In 2012 I wrote a blog post that became really popular: Installing VMware tools on Centos 6 via yum. Few years forward, and today the preferred tools are the open sourced ones available natively in many linux package managers. So, some may think to switch from one version to the other one for their existing virtual machines. That’s what I’ve done in some of my virtual machines, and here is the process.
CentOS is known for not using the latest versions of the Linux kernel. If you need up-to-date versions, you need to configure the OS to use different repositories.
If you have a large environment that is constantly changinh, you may want some automation to test VMs every day with Veeam SureBackup. Here’s a solution to do so.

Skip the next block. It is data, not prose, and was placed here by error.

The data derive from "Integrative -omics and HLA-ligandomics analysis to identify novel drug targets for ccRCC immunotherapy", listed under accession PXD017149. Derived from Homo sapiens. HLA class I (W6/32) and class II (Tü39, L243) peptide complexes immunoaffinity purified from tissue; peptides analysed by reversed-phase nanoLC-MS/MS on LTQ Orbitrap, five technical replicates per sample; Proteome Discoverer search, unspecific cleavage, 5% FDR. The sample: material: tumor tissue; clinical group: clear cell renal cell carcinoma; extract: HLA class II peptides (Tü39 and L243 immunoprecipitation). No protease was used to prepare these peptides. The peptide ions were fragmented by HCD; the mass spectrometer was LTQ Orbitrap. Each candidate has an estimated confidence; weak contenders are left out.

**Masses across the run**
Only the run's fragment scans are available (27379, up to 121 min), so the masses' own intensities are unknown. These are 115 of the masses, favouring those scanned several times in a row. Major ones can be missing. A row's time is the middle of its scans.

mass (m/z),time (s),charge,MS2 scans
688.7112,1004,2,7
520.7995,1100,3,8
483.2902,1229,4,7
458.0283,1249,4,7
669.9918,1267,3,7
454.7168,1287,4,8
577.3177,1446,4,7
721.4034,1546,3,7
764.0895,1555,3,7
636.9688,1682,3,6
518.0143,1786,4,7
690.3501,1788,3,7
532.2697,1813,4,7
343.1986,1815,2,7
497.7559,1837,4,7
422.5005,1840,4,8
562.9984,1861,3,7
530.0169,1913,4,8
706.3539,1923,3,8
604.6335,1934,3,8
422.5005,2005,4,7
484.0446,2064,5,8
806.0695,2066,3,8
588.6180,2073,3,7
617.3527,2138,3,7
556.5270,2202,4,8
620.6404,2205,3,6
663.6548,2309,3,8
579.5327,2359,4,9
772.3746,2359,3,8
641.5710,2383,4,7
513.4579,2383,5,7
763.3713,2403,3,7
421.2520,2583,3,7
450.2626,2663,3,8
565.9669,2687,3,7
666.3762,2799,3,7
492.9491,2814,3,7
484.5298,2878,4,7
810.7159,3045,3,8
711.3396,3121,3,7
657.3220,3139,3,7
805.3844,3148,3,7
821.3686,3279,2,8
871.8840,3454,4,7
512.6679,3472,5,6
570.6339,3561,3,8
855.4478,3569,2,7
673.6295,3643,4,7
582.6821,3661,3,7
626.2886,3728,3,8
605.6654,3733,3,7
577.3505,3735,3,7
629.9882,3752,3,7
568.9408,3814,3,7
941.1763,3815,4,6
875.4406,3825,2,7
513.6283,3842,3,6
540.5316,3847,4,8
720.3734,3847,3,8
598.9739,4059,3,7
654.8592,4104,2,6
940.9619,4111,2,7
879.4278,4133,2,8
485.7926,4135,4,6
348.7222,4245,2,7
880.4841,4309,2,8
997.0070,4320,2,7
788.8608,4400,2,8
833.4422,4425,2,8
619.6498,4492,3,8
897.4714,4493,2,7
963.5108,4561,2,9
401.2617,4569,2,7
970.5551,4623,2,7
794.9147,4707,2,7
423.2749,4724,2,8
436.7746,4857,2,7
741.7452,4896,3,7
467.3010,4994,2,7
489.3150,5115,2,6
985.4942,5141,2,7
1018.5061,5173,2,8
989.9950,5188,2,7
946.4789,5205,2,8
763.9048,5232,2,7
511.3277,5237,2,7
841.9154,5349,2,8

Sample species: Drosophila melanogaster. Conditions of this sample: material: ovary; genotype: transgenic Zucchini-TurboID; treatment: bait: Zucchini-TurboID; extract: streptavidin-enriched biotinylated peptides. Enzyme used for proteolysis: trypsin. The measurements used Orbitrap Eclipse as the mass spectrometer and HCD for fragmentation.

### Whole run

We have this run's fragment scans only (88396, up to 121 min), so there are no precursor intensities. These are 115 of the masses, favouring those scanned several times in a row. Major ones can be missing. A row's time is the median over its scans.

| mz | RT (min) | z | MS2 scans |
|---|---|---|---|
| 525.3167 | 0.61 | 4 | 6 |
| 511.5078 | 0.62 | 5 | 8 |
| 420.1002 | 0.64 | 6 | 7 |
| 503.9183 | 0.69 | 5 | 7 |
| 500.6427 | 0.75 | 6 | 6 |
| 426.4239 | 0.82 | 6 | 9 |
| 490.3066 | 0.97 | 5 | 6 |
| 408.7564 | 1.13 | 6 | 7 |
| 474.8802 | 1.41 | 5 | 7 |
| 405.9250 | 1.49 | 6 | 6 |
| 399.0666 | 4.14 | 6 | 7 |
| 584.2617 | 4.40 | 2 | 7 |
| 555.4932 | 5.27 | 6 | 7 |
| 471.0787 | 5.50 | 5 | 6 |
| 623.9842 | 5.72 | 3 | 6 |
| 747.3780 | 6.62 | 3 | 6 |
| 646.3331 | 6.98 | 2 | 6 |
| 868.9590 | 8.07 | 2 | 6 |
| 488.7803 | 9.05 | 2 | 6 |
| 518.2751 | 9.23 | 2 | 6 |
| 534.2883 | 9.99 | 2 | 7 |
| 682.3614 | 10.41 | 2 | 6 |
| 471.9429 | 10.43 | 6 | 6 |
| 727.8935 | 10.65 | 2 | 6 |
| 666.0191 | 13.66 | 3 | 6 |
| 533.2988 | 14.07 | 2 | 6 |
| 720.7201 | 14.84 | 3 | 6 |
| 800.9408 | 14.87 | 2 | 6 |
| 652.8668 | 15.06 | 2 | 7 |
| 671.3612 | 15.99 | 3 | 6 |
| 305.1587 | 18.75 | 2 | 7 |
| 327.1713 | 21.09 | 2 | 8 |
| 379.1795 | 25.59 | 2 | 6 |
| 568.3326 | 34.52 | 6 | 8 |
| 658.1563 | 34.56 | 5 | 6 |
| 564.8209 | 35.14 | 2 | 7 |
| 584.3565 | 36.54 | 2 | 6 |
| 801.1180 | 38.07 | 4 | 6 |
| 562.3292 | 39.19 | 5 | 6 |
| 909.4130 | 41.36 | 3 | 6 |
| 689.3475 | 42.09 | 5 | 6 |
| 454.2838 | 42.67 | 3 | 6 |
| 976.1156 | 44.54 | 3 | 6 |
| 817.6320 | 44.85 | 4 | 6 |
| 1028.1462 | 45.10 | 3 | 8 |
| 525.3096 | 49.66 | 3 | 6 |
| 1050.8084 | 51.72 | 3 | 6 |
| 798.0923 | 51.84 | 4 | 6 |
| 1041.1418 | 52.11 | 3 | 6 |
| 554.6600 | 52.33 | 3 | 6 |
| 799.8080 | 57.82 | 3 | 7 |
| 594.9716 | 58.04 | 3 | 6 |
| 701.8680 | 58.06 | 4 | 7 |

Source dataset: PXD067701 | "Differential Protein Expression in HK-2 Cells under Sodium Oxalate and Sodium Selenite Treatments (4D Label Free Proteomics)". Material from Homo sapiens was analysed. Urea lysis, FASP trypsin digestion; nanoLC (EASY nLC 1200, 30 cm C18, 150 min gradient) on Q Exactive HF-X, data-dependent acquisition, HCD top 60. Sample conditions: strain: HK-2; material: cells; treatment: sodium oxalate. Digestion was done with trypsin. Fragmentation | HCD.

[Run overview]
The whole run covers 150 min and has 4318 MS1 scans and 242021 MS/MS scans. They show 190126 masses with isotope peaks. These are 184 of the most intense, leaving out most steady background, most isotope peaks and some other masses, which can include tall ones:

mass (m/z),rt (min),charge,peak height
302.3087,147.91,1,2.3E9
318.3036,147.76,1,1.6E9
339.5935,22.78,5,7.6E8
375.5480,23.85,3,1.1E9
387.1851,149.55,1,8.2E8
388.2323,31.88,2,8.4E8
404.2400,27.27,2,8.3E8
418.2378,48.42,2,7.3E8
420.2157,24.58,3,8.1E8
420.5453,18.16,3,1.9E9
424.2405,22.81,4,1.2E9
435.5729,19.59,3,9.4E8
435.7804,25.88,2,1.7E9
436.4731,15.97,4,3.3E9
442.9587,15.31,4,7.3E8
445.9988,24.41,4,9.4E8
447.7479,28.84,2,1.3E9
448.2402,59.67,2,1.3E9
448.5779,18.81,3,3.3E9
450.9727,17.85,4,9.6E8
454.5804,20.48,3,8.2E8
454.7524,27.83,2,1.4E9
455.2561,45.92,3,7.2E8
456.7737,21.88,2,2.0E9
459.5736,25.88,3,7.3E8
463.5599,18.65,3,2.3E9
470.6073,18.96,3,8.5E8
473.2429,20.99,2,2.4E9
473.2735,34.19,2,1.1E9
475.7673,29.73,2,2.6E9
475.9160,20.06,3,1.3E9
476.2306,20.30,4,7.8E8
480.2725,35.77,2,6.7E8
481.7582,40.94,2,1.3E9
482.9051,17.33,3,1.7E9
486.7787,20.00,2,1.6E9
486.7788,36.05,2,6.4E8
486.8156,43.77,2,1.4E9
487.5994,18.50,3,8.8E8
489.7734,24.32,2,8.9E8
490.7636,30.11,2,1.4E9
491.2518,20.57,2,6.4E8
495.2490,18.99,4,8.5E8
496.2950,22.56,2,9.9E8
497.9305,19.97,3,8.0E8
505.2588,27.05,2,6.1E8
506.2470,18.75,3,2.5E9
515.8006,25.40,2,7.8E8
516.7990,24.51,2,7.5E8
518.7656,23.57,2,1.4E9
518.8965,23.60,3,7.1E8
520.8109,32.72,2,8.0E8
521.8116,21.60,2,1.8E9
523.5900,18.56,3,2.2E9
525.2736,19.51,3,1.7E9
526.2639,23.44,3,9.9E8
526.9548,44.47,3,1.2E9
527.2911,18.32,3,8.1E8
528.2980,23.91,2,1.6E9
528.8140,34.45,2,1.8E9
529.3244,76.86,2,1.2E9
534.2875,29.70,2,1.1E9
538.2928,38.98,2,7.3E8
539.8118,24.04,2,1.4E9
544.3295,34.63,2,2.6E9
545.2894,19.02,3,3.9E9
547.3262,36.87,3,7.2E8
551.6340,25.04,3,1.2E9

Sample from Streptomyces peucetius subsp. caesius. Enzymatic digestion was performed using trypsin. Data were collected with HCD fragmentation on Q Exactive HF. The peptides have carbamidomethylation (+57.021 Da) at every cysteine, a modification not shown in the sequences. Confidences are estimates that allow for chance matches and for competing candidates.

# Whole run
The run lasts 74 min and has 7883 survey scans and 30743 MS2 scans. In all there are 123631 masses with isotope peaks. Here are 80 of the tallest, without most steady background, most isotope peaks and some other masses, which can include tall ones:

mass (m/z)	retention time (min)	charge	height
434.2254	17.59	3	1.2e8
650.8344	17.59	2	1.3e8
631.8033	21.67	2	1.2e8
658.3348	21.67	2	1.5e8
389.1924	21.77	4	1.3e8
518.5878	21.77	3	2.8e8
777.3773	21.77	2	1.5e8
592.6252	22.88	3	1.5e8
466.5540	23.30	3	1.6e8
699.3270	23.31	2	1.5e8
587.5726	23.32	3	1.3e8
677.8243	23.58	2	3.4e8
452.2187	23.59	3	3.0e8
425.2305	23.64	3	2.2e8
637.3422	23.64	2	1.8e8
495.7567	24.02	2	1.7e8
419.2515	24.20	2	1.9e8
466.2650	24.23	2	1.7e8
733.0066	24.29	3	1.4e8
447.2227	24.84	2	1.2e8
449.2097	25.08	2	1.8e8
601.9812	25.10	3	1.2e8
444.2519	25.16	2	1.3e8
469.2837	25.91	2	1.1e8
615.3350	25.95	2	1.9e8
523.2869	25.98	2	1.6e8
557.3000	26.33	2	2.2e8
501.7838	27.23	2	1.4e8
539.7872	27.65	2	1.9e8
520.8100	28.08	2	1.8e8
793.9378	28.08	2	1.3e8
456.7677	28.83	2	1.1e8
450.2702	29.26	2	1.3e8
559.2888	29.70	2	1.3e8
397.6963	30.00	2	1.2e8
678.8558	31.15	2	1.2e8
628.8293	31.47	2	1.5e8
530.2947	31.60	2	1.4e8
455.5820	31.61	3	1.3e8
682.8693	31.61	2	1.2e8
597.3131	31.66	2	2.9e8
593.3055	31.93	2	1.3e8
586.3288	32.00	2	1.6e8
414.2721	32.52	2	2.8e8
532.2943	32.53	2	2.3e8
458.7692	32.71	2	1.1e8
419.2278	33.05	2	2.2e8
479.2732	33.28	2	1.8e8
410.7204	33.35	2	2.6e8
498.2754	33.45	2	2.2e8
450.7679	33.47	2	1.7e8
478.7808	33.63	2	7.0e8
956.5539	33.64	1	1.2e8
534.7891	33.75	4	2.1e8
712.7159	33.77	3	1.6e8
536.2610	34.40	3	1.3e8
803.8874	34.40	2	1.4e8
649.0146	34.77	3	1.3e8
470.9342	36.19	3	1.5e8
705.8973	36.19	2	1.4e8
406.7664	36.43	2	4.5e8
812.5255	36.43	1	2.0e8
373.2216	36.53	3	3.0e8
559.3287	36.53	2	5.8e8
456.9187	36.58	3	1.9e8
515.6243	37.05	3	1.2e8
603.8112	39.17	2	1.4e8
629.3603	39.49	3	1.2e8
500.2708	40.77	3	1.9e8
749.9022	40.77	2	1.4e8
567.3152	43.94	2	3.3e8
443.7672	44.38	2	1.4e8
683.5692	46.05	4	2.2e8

Since Veeam announced the Scale-Out Backup Repository technology coming in Veeam Backup & Replication v9, I’ve been asked already multiple times to give some practical examples on how to leverage it. Let’s see together one interesting way to leverage the “performance” policy available in Scale-Out Backup Repository.
If you want to backup virtual machines running on an NFS storage in vSphere using virtual proxies, Veeam has a dedicated registry key to protect you from NFS locks.
Lately, different bugs involving VMware CBT in vSphere 6 have created some justified concerns among users. But there are ways to guarantee successful backups even in these conditions.
One of the features coming in Veeam Backup & Replication v9 is per-VM backup chains.This great addition was in between a general announcement related to other backup storage improvements; in case you missed it, here we go with a dedicated post, because this feature is going to be great!
When you have to deal with a large environment and several jobs in Veeam, automation via powershell is the only possible solution.